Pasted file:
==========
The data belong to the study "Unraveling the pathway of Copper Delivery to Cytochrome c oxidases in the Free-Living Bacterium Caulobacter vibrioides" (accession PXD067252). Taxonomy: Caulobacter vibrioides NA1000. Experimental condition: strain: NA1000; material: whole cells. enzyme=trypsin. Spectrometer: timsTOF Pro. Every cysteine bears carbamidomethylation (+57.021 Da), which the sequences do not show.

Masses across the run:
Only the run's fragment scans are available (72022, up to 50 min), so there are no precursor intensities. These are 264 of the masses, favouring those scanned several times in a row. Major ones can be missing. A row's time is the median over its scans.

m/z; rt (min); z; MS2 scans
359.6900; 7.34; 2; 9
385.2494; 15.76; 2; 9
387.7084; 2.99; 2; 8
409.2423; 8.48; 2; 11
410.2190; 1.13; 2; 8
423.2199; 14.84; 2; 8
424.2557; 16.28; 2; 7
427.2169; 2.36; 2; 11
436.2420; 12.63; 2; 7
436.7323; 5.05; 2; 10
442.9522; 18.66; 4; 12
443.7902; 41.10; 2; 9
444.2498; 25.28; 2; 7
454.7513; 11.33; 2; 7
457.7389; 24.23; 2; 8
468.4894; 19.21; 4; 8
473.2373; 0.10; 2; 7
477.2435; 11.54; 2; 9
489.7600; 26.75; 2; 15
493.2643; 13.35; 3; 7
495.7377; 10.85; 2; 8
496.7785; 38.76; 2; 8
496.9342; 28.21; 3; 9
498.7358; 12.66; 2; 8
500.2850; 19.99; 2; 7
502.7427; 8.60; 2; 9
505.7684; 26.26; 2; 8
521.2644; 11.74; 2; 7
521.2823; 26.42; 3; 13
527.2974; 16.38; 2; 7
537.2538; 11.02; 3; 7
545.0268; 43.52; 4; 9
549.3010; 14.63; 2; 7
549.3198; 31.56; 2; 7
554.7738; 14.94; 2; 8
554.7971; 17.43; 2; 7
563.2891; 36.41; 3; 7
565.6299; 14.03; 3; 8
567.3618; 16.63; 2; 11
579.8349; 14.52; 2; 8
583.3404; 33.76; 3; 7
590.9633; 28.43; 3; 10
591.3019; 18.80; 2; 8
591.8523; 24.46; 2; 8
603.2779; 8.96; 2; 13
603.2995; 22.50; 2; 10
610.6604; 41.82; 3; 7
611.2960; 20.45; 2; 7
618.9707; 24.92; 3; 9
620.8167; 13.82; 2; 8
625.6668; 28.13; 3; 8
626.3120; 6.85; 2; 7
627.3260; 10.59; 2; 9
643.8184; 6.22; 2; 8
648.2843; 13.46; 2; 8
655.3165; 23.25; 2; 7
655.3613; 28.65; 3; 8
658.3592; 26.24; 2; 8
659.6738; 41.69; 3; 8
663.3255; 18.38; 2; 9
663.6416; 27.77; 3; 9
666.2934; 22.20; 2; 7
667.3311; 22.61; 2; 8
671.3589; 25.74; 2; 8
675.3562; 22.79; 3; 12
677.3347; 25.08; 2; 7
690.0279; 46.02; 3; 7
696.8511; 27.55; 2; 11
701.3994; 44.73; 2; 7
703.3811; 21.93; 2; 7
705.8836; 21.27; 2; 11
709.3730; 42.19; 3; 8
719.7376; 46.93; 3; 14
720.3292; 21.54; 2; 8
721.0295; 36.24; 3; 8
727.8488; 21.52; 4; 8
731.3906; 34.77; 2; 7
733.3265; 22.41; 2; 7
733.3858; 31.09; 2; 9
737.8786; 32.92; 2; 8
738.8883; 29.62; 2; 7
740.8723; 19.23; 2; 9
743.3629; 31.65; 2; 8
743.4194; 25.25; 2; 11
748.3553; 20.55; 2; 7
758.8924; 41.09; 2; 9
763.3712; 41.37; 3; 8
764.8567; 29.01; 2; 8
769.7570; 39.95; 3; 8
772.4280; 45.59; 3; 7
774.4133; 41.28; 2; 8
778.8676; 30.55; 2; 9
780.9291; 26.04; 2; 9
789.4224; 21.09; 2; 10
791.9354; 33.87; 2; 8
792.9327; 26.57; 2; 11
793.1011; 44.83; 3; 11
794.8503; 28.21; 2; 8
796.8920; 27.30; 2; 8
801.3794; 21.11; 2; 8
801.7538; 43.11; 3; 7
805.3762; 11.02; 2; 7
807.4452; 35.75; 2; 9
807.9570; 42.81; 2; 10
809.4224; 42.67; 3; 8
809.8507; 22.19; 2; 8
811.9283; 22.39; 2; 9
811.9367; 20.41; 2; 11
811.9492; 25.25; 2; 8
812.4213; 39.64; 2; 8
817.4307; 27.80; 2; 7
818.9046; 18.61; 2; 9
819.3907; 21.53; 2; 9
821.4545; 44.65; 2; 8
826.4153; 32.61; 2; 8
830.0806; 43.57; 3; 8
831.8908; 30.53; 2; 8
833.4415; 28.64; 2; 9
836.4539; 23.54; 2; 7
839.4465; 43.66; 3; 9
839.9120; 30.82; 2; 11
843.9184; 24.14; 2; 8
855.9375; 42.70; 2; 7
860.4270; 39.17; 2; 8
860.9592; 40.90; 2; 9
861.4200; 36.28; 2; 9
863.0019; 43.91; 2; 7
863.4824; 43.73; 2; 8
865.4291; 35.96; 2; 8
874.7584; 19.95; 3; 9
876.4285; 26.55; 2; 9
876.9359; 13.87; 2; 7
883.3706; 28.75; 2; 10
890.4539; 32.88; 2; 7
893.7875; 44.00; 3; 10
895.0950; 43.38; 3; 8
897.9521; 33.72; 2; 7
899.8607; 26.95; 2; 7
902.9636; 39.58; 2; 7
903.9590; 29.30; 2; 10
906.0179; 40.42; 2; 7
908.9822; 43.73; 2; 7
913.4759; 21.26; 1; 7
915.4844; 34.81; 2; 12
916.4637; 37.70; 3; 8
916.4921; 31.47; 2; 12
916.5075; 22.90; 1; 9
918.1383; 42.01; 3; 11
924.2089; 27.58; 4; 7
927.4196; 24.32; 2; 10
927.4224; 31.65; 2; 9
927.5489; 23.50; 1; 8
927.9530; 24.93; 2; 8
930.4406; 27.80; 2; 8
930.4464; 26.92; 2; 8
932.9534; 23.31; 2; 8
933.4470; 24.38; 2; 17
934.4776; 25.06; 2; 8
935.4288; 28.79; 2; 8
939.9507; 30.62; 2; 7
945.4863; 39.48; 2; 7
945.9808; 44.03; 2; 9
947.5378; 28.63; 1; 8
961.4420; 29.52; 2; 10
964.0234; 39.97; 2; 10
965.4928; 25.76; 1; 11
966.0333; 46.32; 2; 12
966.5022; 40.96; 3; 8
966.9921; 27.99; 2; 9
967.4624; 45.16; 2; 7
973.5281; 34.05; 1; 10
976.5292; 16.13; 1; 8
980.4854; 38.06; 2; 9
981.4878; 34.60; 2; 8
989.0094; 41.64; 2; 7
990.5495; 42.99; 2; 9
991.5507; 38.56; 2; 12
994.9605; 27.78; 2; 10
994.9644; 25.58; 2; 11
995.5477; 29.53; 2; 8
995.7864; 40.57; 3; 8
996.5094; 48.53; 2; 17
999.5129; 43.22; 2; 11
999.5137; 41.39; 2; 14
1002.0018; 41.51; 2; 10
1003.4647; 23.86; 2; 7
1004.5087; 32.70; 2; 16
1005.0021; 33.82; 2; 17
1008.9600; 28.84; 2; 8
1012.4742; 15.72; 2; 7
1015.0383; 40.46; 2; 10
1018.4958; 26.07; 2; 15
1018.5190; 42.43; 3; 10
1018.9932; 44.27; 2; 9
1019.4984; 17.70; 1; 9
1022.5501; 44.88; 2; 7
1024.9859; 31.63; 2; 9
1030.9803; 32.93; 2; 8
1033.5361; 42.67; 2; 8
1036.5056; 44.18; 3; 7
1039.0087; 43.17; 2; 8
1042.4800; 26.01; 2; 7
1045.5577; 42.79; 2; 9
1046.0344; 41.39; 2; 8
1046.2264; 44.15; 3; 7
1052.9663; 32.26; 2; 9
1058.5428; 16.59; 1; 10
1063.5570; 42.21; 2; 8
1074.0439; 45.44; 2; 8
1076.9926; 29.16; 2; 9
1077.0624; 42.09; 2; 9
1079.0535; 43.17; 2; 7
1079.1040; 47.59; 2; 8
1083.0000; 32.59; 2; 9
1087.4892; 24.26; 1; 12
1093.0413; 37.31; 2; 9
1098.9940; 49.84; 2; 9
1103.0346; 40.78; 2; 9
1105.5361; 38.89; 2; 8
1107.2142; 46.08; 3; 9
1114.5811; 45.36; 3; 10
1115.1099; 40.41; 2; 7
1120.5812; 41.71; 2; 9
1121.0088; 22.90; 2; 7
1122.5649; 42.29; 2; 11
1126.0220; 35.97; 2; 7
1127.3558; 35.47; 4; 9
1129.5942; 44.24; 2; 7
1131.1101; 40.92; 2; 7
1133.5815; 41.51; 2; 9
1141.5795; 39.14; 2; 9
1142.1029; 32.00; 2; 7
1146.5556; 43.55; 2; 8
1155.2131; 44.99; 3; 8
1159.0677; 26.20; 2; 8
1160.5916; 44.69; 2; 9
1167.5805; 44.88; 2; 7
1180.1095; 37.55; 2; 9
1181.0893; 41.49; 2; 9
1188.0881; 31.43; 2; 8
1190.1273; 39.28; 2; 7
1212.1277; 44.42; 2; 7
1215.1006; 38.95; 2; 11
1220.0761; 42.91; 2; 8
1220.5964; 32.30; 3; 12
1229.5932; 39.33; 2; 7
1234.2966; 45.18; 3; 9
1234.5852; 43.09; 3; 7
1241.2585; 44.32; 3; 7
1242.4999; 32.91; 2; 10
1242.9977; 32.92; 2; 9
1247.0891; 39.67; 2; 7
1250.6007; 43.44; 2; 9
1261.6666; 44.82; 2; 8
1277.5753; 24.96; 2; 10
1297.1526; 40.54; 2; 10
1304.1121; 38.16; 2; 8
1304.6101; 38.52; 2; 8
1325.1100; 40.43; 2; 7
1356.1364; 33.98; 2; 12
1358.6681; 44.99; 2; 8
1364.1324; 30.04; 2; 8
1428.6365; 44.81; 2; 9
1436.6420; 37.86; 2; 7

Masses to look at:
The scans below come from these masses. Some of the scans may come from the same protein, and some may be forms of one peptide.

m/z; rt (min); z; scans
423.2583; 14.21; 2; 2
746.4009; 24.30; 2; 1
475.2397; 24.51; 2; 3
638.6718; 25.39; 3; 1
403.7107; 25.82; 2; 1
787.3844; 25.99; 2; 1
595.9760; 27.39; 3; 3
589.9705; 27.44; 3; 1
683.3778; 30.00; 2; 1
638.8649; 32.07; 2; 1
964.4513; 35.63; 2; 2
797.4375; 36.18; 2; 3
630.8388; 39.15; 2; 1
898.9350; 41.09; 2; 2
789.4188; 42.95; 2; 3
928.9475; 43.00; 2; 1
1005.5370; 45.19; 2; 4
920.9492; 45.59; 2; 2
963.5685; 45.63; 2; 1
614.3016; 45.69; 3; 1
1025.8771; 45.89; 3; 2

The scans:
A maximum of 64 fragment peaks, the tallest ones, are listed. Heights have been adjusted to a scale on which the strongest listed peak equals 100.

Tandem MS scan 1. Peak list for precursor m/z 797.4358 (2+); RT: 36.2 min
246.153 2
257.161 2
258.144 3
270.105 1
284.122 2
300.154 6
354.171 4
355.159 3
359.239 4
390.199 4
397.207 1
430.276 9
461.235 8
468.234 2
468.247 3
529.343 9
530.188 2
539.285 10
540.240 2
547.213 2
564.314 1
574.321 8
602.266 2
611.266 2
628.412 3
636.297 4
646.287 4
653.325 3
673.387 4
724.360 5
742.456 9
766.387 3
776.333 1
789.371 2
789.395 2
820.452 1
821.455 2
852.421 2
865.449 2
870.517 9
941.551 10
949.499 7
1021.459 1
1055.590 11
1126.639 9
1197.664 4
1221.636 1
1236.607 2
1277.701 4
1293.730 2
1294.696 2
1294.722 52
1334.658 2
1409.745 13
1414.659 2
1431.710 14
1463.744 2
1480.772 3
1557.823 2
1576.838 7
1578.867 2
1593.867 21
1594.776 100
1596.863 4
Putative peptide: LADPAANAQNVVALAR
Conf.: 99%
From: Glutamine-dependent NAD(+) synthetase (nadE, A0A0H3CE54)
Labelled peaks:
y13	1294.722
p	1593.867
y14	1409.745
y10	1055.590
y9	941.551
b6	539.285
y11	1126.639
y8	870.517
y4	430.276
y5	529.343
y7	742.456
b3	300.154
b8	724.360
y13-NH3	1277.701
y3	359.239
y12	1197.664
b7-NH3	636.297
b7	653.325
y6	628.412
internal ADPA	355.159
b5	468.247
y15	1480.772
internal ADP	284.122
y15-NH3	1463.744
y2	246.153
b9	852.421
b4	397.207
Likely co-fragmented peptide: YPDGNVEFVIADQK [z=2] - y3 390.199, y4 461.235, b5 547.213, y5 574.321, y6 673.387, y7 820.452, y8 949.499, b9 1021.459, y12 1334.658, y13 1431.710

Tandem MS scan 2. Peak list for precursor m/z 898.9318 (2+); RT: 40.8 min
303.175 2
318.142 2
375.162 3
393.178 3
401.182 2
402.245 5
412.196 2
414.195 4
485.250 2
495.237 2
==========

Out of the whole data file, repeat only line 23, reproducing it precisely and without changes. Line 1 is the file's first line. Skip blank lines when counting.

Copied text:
489.7600; 26.75; 2; 15